Putting First Things First (Haggai)

Every day, you exchange a day of your life for something. It’s as if at the start of life, each of us was issued a certain number of coins. And these coins are hidden inside a huge machine so we don’t know how many coins we were issued or how many we have left. But, every morning of every day, the machine spits out one new coin. It could be the last coin we ever get, or we may get a lot more, we just don’t know. All we know is that the average person in America gets somewhere between 70 and 80 years’ worth of coins, but some people get far less; a few others may get more than that.

But every day, you take that day’s coin and you exchange it for something. You may exchange it for a day at work or school, shopping, going to church, watching TV, playing golf, social media, whatever. But, once you spend that coin, you can never get it back to spend on something different. And so, the art of living wisely is largely a matter of spending your coins on the things that really make a difference in light of eternity and not wasting them.

And most of us have discovered that living wisely is a difficult thing to do, because very often, the choice is not between spending today’s coin on something bad or something good. More often, our choice is, do we spend today’s coin on something good or something better?

The Book of Haggai, the second shortest book in the Old Testament, has a very powerful message about the decisions we make. Haggai tells us in no uncertain terms that we absolutely must get our priorities straight and put first things first in our lives.

This book was written to people, just like us, who would have told you that God must come first. If you were to ask the Jews of that day, “What is the number one priority in your life?”, they would have said, without hesitation, “God is”, just like we would. Because they knew, that’s what the right answer is. God comes first.

They believed that; we believe that. But they had drifted into a way of life where their claim that God was most important was not reflected in the way they were living. They said that God was their top priority, but the reality was, there were other things that came before God.

Because you can say whatever you want about what the most important things in your life are, but we all demonstrate what the most important things really are by basically three things – what we like to talk about, what we spend our time doing, and how we spend our money.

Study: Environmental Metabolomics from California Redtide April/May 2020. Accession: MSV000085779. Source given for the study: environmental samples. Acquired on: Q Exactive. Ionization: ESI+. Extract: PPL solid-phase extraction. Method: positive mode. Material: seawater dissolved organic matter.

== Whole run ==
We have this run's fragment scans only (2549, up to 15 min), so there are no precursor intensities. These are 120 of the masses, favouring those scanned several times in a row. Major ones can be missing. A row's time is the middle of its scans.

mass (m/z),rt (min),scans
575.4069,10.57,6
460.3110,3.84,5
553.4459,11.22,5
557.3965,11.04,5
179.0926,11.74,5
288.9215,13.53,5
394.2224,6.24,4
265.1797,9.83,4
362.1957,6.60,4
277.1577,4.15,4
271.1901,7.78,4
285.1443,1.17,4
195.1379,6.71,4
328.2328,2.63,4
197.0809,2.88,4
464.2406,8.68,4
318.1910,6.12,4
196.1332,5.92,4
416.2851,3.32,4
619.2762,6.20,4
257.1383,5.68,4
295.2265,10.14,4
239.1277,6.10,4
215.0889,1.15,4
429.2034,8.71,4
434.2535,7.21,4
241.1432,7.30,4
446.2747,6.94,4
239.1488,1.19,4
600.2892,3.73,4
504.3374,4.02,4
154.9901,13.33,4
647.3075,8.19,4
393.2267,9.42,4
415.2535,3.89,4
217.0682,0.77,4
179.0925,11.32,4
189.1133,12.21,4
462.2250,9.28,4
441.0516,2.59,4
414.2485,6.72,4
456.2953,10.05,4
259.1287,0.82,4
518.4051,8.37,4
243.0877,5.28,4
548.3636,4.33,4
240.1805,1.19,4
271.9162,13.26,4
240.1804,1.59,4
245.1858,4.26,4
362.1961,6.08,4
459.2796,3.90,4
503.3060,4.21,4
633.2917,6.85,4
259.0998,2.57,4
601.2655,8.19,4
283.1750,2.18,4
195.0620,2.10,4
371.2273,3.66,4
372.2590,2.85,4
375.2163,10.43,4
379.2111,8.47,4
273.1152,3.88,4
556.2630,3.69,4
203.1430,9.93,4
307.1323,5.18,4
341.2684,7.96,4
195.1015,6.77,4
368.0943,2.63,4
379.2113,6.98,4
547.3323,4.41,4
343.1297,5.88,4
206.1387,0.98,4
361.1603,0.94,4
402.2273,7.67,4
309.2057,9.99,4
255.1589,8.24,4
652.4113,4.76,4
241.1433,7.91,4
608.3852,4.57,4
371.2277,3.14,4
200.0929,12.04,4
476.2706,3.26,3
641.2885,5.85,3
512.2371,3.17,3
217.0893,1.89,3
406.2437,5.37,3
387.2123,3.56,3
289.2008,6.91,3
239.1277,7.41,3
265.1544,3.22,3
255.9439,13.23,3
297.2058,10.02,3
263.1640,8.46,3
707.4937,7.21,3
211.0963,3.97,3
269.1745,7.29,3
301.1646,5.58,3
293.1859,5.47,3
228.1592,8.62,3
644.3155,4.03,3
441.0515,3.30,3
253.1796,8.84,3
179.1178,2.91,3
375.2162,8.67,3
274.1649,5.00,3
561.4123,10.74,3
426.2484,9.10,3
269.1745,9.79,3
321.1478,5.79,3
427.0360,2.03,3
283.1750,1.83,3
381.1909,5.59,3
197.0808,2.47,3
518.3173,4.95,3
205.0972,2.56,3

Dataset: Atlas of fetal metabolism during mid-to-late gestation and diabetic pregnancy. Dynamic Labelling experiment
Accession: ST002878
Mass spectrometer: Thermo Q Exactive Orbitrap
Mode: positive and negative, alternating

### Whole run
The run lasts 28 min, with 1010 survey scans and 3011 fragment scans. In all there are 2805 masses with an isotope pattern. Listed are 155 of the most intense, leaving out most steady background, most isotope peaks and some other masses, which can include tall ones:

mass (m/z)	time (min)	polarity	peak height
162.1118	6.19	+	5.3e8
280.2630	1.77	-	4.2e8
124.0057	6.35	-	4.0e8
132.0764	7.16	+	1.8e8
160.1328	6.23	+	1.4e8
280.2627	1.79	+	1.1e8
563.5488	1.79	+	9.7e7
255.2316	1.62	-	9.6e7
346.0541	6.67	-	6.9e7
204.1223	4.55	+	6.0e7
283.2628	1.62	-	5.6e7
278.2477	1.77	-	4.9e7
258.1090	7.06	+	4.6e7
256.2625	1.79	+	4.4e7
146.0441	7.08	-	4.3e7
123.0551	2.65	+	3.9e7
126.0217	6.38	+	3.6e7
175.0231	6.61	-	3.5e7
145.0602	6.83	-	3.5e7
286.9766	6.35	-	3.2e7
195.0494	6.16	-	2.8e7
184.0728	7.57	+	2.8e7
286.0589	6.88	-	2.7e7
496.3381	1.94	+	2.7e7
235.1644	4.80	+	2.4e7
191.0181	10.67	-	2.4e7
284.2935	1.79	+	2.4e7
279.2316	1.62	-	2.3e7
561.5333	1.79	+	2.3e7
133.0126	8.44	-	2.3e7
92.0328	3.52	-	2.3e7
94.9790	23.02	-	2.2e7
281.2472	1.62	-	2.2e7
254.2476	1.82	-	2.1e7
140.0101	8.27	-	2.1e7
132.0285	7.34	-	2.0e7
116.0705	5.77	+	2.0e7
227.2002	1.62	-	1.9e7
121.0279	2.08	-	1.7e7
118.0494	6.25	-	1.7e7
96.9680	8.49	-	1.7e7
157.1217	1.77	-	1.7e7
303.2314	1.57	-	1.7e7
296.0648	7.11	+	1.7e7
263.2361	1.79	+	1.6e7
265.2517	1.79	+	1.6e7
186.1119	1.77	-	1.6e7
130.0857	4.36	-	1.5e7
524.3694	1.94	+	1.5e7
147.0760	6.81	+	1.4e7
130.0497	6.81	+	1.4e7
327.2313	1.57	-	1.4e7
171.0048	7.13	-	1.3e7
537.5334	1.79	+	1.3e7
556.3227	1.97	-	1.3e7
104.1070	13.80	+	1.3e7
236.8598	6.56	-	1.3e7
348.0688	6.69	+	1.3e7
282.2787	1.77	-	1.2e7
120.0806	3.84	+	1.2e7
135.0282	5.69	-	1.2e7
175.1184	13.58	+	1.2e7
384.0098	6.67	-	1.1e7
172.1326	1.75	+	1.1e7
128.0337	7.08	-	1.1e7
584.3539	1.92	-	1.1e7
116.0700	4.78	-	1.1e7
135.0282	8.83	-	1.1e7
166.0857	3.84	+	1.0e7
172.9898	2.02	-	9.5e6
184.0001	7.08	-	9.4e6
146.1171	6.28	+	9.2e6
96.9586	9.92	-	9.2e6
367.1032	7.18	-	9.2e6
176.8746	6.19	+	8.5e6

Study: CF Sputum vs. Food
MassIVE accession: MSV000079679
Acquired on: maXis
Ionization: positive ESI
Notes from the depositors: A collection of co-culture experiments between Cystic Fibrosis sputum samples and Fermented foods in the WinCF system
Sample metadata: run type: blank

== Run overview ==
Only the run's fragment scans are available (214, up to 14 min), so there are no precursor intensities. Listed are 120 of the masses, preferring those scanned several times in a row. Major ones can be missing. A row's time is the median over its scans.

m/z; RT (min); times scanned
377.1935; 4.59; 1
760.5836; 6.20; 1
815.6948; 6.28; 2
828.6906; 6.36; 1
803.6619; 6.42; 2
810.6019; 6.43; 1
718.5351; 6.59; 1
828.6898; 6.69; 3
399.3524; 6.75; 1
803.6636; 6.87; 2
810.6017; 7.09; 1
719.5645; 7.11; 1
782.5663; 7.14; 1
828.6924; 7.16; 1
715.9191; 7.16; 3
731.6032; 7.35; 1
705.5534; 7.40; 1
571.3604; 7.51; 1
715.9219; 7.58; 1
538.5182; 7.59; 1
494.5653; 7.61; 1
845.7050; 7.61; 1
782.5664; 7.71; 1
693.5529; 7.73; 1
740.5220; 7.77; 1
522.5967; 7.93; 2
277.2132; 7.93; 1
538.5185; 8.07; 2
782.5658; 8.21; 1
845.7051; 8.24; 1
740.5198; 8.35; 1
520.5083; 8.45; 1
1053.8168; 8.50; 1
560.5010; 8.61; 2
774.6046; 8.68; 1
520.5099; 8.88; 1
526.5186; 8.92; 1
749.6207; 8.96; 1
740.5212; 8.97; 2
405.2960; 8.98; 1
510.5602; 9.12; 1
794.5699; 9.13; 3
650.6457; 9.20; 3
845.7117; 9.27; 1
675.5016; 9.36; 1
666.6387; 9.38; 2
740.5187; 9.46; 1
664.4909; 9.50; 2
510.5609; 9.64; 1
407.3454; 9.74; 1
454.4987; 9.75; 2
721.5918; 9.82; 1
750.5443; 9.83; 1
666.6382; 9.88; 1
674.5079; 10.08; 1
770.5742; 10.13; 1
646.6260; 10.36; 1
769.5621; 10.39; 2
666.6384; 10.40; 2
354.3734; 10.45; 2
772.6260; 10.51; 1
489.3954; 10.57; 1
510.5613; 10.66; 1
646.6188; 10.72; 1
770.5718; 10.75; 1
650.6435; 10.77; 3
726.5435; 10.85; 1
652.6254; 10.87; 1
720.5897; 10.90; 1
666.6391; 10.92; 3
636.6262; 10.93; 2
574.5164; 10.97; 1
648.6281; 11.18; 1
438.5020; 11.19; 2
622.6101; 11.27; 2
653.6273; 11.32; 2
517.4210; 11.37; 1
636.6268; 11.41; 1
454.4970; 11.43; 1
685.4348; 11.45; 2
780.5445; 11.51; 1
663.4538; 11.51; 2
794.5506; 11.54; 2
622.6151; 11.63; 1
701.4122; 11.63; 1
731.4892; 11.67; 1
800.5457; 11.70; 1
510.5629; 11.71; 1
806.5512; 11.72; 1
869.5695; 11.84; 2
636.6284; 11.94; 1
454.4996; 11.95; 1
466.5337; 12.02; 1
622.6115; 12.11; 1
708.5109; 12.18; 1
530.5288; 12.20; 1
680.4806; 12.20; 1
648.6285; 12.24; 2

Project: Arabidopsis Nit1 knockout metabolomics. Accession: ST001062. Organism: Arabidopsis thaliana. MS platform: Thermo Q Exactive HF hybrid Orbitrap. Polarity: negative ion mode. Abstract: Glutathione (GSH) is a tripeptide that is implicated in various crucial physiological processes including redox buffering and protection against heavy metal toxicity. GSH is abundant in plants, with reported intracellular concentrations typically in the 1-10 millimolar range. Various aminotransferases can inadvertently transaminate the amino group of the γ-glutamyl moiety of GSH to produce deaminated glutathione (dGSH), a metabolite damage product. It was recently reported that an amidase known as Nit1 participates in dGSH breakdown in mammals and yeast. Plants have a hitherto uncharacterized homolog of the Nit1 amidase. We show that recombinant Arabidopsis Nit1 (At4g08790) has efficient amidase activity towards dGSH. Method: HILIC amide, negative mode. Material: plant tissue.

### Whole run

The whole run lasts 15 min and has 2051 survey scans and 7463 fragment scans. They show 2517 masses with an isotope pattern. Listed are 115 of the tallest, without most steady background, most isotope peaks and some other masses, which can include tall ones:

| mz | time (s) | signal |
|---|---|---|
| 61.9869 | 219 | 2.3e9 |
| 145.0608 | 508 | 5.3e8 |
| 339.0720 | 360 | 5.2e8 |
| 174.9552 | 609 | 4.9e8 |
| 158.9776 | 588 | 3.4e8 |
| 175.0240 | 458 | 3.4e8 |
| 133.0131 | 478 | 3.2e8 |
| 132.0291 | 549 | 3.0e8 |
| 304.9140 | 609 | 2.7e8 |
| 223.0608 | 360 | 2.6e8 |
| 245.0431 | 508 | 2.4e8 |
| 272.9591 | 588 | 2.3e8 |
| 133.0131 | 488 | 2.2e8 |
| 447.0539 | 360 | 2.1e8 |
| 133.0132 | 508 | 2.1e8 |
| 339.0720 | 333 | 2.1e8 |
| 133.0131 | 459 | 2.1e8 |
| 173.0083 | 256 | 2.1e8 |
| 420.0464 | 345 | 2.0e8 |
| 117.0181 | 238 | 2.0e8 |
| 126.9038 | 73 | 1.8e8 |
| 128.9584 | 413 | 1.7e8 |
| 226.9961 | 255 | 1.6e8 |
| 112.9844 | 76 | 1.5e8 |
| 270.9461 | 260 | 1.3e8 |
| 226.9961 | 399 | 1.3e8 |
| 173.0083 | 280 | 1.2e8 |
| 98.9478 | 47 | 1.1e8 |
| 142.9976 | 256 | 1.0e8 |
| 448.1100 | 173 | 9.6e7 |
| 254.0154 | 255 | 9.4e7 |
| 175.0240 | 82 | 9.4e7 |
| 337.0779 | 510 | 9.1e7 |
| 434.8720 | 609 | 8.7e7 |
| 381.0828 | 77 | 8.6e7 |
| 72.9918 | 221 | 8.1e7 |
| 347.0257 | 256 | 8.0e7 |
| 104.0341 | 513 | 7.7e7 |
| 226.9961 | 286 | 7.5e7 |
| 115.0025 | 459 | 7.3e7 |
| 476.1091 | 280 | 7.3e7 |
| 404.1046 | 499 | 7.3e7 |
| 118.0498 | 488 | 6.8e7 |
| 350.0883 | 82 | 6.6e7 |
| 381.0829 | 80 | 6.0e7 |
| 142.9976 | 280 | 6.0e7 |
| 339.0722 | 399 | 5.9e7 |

And the Jews of Haggai’s day weren’t focused on the things that should have mattered most. So, God sent this prophet, Haggai, to help his people get their priorities in line.

And that’s why the message of Haggai is so relevant for us. Someone once said, “the more things change, the more they stay the same.” Our struggle with keeping our priorities straight is nothing new. It’s always been a struggle for God’s people, and there’s always been the need for someone to stand up and remind us every now and then of where our priorities ought to be.

Before we look at Haggai’s message, though, we need to first take a look at the background of this book. And right away, we notice something different. So far, almost every prophet we have looked at delivered their message before the Jews were carried away into Babylonian exile. And so, the message of just about every prophet was the same – you Jews are living in sin and if you don’t repent and do what’s right, God is going to use the Babylonian armies to punish you.

But, sadly, they didn’t repent, and God did bring the Babylonian armies in and destroyed the city of Jerusalem, along with its temple, and carried away the Jews into captivity. And that’s where they lived for 70 years before they were allowed to go home. And when they finally did get back to Jerusalem, they found a mess. They had no homes, they had no temple, they had no walls to keep the enemy out. Everything had to be rebuilt from the ground up.

And it was during this time that Haggai spoke to the people. Not about their idolatry and their mistreatment of the poor and their lack of justice, things that all the other prophets talked about. No, the people of Haggai’s day were guilty of something different – they had their priorities all mixed up.

Let’s take a look at this overview of the book of Haggai, and then I’ll be back to explore this concept of misplaced priorities in our own lives.

VIDEO (Haggai)

In order to understand Haggai’s message properly, we need to keep in mind that the people to whom he was speaking were committed to following God. They had all made the difficult decision to leave their established way of life in Babylon and make the dangerous journey back to the city of Jerusalem.

Keep in mind, they didn’t have to leave and go back. They had a choice. And it had to be a difficult decision because they all had homes and jobs in Babylon. Most of them had been born and raised there. Remember, they had been living there for 70 years.

But they knew that God’s purpose for his people involved the Promised Land. And so, because of their faith in God, they made the choice to go back to Jerusalem and they committed themselves to the difficult task of getting re-established in that land that had been devastated by war. And I think it’s safe to say that most of them made that decision based on their commitment to God.